I thought that's what the light benchmark was, more "normal" tasks that aren't super-abusive with the SSD. Reply
  • vol7ron - Wednesday, March 02, 2011 - link

    Yes, light being "AnandTech Storage Bench 2011 - Light Workload".

    Either Light or Heavy depending on your use seems to be a combination of both random and sequential performance.

    As stated in the article:
    "I'll be sharing the full details of the benchmark in some upcoming SSD articles but here are some details:

    1) The MOASB, officially called AnandTech Storage Bench 2011 - Heavy Workload, mainly focuses on the times when your I/O activity is the highest. There is a lot of downloading and application installing that happens during the course of this test. My thinking was that it's during application installs, file copies, downloading and multitasking with all of this that you can really notice performance differences between drives.

    2) I tried to cover as many bases as possible with the software I incorporated into this test. There's a lot of photo editing in Photoshop, HTML editing in Dreamweaver, web browsing, game playing/level loading (Starcraft II & WoW are both a part of the test) as well as general use stuff (application installing, virus scanning). I included a large amount of email downloading, document creation and editing as well. To top it all off I even use Visual Studio 2008 to build Chromium during the test."
    Reply
  • therealnickdanger - Wednesday, March 02, 2011 - link

    What price would you use? MSRP? Newegg after MIR? Just pick a usage scenario that fits your usage and divide the score by the dollar amount of your favorite e-tailer... Pretty simple. Reply
  • vol7ron - Wednesday, March 02, 2011 - link

    Why not have both? AT has used a price grabber in the past.

    Actually, where did that go? It started to break down on the old site, but I'd like to see AT put that part shopper back up.
    Reply
  • MrDiSante - Wednesday, March 02, 2011 - link

    Realistically speaking, if you're buying computer components/peripherals, the function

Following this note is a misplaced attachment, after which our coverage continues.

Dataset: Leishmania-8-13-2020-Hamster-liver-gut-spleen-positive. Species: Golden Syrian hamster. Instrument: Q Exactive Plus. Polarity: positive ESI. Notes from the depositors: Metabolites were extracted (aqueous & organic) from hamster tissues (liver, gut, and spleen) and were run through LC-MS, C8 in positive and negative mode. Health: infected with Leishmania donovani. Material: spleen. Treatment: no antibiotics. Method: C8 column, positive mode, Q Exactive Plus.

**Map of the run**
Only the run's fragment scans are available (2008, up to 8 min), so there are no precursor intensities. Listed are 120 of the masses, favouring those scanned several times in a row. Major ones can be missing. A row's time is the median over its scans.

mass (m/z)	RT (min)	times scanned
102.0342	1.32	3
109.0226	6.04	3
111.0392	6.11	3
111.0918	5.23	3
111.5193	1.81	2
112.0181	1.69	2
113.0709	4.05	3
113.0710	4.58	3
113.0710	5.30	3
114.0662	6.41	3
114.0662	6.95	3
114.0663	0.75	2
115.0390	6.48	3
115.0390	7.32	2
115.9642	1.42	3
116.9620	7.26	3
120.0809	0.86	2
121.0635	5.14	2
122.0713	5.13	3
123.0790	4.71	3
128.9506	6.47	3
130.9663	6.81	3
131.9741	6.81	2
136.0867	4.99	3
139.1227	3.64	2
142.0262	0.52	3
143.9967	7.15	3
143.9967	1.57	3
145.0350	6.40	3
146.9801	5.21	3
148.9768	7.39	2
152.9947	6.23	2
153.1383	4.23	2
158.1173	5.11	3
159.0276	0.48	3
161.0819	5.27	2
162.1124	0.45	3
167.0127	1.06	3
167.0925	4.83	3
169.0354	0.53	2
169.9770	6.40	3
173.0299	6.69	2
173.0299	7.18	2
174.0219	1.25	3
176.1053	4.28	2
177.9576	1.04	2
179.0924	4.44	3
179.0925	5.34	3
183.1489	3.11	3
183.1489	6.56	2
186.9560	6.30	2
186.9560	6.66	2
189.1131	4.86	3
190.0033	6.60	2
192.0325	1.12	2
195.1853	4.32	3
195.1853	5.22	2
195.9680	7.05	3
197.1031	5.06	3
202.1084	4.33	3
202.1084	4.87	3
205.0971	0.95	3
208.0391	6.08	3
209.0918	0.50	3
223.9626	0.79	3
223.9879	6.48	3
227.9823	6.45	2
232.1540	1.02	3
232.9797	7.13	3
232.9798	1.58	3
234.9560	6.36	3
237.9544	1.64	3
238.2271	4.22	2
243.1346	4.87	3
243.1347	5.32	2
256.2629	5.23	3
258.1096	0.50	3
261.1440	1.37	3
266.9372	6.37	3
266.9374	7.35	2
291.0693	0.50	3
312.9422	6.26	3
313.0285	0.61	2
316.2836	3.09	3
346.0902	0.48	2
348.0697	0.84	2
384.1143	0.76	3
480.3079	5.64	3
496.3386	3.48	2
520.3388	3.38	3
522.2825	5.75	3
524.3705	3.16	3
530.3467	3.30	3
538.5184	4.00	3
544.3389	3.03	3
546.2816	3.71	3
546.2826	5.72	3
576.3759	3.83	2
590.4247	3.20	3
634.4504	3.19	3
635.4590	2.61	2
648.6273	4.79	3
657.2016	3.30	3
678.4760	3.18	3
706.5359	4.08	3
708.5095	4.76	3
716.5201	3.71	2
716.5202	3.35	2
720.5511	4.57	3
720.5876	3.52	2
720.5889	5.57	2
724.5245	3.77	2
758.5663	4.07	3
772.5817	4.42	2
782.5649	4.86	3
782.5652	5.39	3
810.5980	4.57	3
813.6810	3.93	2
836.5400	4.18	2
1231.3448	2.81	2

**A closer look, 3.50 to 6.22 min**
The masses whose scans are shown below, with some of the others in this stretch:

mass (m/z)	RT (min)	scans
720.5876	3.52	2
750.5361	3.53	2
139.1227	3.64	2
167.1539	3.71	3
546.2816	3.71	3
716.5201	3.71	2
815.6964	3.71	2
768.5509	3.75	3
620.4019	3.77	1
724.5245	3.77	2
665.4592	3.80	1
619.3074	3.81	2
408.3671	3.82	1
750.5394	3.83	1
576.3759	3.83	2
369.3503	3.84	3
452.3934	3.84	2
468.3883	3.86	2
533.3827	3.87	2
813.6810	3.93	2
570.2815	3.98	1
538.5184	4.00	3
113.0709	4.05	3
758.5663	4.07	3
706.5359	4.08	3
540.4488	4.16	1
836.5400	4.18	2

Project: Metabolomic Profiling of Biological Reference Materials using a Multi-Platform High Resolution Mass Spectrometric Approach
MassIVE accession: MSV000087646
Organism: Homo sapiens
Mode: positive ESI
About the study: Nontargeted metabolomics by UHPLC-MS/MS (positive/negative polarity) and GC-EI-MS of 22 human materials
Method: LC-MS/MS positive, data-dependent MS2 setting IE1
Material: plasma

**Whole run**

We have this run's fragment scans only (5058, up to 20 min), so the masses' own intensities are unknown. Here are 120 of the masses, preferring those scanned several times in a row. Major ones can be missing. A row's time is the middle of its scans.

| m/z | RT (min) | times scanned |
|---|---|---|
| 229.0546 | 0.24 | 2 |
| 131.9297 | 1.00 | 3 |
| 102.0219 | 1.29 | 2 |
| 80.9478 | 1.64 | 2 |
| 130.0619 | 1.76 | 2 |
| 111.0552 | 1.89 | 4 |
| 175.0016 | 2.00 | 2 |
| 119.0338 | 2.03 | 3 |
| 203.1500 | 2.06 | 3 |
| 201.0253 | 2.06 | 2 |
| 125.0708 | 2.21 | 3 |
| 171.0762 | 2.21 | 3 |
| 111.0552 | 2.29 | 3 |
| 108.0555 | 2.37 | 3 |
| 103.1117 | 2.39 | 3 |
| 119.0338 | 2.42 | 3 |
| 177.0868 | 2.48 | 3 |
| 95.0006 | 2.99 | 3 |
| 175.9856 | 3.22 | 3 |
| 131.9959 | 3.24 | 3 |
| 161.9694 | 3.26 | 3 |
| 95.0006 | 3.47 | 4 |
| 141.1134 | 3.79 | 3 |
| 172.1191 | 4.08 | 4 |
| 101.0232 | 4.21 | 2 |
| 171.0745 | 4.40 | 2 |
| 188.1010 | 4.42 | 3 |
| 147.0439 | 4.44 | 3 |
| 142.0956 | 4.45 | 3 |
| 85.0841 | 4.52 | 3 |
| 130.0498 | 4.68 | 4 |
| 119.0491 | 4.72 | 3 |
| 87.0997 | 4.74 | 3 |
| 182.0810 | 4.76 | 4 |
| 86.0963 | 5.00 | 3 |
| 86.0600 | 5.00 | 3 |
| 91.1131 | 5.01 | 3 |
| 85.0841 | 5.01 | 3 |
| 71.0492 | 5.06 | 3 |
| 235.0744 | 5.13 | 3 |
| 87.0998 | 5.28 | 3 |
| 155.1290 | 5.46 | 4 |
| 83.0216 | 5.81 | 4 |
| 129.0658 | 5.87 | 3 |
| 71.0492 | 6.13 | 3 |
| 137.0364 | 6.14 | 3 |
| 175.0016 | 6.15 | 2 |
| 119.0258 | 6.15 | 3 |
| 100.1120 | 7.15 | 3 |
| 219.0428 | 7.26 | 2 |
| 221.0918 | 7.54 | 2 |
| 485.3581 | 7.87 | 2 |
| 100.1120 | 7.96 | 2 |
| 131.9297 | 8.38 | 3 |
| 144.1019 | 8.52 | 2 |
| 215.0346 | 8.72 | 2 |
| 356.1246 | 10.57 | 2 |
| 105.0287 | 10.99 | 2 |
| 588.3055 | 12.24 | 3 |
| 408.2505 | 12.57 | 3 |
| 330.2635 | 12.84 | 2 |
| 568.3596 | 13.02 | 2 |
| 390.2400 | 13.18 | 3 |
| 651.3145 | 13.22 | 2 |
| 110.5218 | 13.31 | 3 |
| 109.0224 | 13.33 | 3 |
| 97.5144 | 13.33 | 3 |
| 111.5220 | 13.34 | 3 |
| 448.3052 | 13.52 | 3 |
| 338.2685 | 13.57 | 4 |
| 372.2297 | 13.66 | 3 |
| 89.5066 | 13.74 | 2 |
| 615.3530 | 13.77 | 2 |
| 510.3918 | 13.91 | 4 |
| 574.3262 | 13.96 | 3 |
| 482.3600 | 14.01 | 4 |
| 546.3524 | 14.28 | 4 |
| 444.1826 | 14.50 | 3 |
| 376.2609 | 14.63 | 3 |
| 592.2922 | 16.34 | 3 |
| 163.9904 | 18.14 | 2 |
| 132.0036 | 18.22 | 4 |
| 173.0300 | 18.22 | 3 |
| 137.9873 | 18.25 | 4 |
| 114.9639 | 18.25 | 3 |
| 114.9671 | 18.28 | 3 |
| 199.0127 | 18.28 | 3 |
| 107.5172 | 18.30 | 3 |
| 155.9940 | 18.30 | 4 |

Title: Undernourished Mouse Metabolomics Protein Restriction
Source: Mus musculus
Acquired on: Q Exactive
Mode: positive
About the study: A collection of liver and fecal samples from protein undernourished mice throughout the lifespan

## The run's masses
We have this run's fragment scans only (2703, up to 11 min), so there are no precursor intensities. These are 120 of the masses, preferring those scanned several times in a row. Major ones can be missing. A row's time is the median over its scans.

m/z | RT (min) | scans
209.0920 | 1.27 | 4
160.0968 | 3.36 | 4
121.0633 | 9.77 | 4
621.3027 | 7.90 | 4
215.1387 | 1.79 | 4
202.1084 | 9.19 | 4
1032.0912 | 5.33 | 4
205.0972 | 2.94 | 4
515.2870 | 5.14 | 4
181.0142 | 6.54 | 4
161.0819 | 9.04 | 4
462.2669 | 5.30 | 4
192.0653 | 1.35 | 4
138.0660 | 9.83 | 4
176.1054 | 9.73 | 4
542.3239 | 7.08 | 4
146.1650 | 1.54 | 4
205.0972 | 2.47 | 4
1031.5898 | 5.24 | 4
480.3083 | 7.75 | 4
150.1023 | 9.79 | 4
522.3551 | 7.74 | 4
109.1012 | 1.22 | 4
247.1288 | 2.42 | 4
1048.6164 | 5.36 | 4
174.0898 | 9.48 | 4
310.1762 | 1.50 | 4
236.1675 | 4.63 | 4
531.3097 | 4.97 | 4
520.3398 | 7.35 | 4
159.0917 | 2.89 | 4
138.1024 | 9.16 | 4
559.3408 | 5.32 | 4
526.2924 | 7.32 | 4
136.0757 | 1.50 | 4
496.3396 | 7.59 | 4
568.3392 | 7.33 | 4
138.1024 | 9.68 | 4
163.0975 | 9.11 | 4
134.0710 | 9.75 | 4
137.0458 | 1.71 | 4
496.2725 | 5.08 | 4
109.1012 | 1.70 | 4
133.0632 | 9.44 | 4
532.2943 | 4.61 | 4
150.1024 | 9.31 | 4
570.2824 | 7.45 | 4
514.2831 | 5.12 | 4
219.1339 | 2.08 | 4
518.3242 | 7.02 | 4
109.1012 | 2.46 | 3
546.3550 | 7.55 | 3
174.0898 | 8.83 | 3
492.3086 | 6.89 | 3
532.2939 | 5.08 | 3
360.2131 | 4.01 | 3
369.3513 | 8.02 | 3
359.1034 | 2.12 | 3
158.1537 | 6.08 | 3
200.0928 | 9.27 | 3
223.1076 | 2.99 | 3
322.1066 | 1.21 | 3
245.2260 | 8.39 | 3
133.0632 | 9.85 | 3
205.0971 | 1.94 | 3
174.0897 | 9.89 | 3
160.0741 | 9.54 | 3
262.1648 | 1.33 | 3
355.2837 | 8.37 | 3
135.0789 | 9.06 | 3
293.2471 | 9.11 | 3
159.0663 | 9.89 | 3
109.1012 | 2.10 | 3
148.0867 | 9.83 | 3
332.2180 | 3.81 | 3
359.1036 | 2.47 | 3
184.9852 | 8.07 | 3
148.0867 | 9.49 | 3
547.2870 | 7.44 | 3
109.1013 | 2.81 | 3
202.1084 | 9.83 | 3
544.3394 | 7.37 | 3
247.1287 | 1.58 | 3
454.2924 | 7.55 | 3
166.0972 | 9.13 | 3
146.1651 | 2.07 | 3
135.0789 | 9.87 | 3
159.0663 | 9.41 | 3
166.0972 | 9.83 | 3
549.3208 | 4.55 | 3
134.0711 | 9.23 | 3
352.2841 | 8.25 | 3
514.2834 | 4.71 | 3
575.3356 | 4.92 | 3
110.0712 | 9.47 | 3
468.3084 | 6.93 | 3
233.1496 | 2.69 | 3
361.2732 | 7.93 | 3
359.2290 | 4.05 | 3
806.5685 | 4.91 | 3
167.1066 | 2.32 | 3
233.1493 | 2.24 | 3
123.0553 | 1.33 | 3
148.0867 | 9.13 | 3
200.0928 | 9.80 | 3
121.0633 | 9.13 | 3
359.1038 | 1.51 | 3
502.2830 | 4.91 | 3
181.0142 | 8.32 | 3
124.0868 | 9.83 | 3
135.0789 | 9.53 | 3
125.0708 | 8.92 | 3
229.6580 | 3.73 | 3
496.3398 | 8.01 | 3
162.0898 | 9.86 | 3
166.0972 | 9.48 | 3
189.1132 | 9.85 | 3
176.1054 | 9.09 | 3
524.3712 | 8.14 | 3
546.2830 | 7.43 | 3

Retailer GetLowestPrice(Component component)
    {
    return Newegg;
    }
    would probably be better than the average price comparison site.
    Reply
  • marraco - Wednesday, March 02, 2011 - link

    To be useful, the comparison needs to consider RAID 0 setups. Reply
  • dagamer34 - Wednesday, March 02, 2011 - link

    It seems like the one true major difference between the Intel SSD 510 and the OCZ Vertex 3 is that one is available now while the other is only talked about in reviews. First to market is always a benefit for a manufacturer that has a decently performing product, though Newegg's markup makes early adopter's pay dearly for it.

    Of course, this leads to the important question of "when will the Vertex 3 series reach general availability?" I recently purchased a 120GB OCZ Vertex 2 for a new 2011 17" MacBook Pro and the performance is stunning compared to the stock HDD (it's my first SSD). I'm wondering if I should return the drive and just wait for the Vertex 3 because once you've gone SSD, it is so hard to go back!

    Thanks for the review Anand!
    Reply
  • dagamer34 - Wednesday, March 02, 2011 - link

    Oh, another thing. Are we going to get an SSD State of the Union for 2011? I'm guessing you're waiting to finish the reviews of most of the SSDs that are coming out this year first... Yeah, I just answered my own question, I think. :) Reply

Log in

Don't have an account? Sign up now